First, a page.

grap is a troff preprocessor that uses pic to construct different types of graphs. Its use in data analysis is limited. For example, you can use grap to determine whether a population is growing exponentially. grap, then, is used primarily to include
graphs in troff documents. Like the other troff preprocessors, it is fussy about syntax. You can't simply sit down and toss off three or four complicated graphs. You have to read the documentation. grap, like pic, faces stiff competition from the PC-based
One of the more endearing qualities of UNIX is its inconsistency. You would expect the grap macros to be .GS and .GE, and you would be wrong. The grap macros are .G1 and .G2. In addition to these macros, all that grap requires for a primitive graph is
some data. Take, for example, the grades on a test:
These dismal grades, after sorting, produce a scatter point graph.
Because grap has a copy facility similar to that of pic, you can simplify your code even more by putting the data in a separate file. (See Chapter 25.) For example,
If you want the graph to have a solid line instead of scatter points, simply add a line of code that says draw solid immediately after the .G1 macro.
You can make your graph much more attractive by drawing a frame, adding labels, and specifying ticks. The following code, for example, produces a more sophisticated graph.
frame invis ht 2 wid 3 left solid bot solid
label left "1990" "Dollars" left .5
label bot "Grand Total: $210,000"
ticks left out at 6000 "6,000", 9000 "9,000", 12000 "12,000", 15000 "15,000",\
18000 "18,000", 21000 "21,000"
ticks bot at 1990 "1990", 1995 "1995", 2000 "2000", 2005 "2005", \
Here, the frame is shown only on the bottom and left side. The x and y coordinates have labels. Also, the ticks have been specified explicitly; they are not determined by grap.
TIP: You can save yourself hours of debugging if you remember that grap doesn't understand commas in large numbers. The ticks left line above specifies 9000 "9,000". The commas are safely isolated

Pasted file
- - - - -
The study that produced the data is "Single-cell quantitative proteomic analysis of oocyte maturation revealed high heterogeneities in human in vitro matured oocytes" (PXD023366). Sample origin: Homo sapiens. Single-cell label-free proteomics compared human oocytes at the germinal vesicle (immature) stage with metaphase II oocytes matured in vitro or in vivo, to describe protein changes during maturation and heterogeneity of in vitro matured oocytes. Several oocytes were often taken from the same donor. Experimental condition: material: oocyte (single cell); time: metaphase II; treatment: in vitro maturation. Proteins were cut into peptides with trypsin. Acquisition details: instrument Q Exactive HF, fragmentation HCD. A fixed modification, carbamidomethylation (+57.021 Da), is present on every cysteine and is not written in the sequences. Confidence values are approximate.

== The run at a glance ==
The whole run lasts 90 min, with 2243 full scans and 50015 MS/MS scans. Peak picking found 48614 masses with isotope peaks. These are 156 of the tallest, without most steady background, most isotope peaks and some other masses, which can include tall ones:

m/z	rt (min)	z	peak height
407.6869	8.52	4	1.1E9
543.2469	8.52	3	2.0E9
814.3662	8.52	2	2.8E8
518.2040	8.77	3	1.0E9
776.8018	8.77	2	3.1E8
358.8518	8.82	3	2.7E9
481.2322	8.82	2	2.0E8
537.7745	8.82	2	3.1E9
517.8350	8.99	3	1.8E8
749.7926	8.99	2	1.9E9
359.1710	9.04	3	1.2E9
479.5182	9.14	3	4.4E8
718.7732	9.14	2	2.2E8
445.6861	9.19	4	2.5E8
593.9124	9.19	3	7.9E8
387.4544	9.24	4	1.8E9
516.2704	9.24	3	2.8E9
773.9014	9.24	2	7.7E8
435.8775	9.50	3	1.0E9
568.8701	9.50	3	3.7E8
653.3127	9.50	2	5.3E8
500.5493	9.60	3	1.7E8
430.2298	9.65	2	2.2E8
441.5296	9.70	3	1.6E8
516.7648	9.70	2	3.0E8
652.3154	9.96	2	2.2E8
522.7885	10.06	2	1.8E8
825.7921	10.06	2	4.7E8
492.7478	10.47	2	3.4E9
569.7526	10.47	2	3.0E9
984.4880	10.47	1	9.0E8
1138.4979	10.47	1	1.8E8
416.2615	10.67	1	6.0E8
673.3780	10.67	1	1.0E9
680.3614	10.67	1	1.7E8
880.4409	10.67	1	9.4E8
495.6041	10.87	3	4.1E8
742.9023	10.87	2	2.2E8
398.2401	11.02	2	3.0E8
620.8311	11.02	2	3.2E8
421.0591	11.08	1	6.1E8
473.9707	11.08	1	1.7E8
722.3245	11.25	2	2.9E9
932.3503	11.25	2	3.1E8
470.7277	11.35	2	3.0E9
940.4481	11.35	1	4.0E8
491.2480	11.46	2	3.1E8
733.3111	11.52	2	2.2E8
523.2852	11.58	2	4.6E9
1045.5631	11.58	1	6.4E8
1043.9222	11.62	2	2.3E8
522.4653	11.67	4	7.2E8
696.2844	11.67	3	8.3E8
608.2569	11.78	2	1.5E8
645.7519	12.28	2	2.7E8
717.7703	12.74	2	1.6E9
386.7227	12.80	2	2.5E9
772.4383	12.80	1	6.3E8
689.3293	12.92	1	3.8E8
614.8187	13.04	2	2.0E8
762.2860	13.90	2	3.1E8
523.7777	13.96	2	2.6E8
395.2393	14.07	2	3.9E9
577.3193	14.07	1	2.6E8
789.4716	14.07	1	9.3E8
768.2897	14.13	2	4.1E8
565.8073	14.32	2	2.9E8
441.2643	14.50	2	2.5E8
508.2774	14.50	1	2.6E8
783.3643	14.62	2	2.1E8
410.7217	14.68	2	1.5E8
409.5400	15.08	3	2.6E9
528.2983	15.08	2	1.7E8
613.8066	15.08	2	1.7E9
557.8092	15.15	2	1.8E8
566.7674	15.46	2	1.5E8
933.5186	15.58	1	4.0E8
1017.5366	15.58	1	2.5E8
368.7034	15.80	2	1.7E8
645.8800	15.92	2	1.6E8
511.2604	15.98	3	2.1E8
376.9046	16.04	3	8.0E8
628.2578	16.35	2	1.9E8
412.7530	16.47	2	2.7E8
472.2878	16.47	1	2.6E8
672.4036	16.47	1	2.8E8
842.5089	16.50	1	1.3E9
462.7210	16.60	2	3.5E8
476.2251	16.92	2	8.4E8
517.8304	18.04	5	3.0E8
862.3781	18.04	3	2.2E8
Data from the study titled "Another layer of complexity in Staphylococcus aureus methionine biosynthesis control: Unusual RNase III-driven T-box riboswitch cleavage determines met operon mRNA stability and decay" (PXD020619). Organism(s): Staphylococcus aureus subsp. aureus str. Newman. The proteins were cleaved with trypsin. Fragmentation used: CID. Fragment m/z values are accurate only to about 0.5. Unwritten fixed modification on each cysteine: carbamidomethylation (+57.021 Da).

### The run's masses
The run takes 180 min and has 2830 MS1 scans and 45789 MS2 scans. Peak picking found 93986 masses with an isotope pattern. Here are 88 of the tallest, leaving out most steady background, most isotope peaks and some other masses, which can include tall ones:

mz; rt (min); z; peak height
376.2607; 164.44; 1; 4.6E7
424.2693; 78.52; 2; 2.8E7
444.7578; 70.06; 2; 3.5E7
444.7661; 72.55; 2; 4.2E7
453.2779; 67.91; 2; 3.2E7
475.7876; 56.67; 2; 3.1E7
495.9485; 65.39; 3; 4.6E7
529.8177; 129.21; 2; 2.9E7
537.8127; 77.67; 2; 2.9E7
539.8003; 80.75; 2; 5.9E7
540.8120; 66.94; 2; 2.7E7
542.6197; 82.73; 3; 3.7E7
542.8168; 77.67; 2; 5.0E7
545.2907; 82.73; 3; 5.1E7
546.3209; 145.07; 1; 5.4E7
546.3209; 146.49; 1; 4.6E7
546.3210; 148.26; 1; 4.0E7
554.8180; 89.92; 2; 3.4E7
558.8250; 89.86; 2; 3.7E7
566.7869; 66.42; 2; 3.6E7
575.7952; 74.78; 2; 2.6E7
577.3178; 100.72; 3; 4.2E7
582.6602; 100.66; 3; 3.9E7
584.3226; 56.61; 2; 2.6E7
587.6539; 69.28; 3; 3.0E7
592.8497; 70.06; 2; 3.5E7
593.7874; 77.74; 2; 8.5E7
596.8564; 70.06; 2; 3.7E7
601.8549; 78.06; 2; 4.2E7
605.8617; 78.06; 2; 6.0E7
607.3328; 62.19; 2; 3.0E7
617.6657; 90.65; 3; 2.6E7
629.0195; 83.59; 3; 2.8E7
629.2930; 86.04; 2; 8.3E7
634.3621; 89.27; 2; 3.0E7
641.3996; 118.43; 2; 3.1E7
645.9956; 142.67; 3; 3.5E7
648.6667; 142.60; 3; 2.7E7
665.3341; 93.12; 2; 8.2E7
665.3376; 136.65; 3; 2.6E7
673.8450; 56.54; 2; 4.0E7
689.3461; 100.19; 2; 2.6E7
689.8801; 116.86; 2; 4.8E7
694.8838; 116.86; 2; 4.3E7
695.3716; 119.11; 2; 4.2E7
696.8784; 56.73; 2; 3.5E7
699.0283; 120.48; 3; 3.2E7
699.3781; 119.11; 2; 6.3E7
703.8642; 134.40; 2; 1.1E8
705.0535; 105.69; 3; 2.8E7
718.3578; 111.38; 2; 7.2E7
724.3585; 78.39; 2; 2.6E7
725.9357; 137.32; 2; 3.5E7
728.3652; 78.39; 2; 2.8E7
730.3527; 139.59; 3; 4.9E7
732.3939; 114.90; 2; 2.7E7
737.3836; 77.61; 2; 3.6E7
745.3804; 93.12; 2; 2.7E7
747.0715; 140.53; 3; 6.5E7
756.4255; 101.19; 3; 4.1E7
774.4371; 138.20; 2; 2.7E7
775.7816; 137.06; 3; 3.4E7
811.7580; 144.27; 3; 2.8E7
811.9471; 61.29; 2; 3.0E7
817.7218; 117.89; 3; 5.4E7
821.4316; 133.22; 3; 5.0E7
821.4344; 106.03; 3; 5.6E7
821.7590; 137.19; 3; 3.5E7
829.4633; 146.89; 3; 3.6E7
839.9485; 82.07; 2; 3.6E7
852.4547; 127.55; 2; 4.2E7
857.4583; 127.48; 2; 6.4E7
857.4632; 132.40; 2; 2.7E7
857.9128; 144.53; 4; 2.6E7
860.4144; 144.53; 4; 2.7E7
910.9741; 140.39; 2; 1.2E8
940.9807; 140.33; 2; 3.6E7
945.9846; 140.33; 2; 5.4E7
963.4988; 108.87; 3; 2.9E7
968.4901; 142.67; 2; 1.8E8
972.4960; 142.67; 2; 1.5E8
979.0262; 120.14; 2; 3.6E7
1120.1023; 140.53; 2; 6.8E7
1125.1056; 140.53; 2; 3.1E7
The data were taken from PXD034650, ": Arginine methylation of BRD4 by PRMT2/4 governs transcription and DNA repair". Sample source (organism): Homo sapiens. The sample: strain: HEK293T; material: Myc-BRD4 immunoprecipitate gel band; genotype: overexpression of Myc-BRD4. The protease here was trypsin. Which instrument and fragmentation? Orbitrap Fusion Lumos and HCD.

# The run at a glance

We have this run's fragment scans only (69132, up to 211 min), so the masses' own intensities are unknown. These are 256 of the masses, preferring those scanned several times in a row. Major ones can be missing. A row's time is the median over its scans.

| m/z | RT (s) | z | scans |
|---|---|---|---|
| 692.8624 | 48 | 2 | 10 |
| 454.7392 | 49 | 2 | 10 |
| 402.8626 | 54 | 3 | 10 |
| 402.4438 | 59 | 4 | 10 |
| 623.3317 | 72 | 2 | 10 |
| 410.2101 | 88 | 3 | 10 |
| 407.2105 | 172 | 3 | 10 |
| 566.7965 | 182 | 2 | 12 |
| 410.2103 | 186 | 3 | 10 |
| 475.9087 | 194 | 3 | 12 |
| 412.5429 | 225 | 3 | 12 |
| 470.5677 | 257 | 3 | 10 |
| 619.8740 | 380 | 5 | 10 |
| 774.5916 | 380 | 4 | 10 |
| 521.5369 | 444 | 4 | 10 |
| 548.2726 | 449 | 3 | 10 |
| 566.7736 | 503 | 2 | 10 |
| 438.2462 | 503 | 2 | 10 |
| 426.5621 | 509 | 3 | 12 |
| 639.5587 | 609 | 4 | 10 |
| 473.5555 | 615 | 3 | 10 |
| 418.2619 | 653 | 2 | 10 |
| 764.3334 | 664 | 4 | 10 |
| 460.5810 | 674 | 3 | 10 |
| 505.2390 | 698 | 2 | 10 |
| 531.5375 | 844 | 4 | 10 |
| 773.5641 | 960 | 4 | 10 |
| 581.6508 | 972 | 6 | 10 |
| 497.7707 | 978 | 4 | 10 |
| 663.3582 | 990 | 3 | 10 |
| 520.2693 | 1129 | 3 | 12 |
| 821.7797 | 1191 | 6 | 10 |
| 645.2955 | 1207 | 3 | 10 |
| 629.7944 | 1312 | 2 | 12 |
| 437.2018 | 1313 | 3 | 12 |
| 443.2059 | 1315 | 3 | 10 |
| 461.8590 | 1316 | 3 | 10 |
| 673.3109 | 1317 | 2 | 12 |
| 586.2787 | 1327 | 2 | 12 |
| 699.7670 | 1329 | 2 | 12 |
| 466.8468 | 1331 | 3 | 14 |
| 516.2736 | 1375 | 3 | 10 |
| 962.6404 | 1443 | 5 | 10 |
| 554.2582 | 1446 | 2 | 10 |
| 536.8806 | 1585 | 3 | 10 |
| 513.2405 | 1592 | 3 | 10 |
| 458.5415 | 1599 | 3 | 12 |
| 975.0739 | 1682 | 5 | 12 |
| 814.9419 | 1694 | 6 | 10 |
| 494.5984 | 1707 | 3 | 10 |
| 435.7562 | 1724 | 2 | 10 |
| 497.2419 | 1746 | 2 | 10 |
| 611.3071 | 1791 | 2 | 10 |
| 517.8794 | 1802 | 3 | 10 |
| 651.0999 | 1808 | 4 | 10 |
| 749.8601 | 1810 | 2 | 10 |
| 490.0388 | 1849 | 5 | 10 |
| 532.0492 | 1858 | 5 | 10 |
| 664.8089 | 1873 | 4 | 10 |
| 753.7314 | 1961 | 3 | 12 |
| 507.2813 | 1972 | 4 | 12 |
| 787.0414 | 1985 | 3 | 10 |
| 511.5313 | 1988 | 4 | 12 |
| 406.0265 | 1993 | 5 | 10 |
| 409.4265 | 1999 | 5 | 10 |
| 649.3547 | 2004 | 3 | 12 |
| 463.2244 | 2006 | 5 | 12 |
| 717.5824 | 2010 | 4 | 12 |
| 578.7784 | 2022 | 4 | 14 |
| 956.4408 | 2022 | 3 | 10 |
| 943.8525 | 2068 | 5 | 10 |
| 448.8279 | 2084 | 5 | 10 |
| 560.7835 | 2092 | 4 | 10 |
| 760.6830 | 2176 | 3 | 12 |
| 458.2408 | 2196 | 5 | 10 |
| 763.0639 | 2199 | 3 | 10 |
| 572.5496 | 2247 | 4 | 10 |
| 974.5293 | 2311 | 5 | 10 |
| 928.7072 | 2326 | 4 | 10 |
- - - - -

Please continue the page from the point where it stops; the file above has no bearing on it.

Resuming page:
in labels specified in quotation marks. The grap specifications themselves contain no commas.
The data filein this case, cost.childalso must contain no commas.
NOTE: Earlier versions of grap may not recognize the abbreviation bot for bottom.
You can specify ticks as out. This means that the ticks themselves, but not their labels, appear outside the grap frame. You can also specify ticks as in, in which case they appear inside the frame.
If there are too many dates to fit across the bottom of a graph, you might want to use apostrophes in the labels, as in '10, '20, and '30. To do this, you must tell grap that your label is a literal. (This is what C programmers have to do all the time.)
If you want to specify the first and last dates in full, you need to use two tick lines. The following code, for example, produces bottom labels of 1900, '05, '10, '15, and so on, up to 1950:
ticks bottom out at 0 "1900", 50 "1950"
ticks bottom out from 05 to 45 by 5 "'%g"
NOTE: To suppress tick labels, use a null argument ("").
Notice the words at 0 in the previous example. grap recognizes x,y coordinates, and unlike pic, it understands that 0,0 is the intersection of the x and y axes. To use coordinates, you use the coord command, as in
coord x first-value, y last-value
Without the coord command, grap automatically pads your first and last values, giving you blank space at the beginning and at the end of your graph. coord suppresses padding.
Likewise, use coord if you want an exponential graph rather than a linear graph.
You can plot the figures for low-income and high-income families on the graph shown in Figure 26.1.
grap gives you a quick and relatively easy way of inserting graphs into memos or other text files. It can produce line and bar graphs, but no pie charts, no color, and no shading. Nevertheless, grap can be a useful tool. Like pic, grap is
system-sensitive, so allow time for debugging.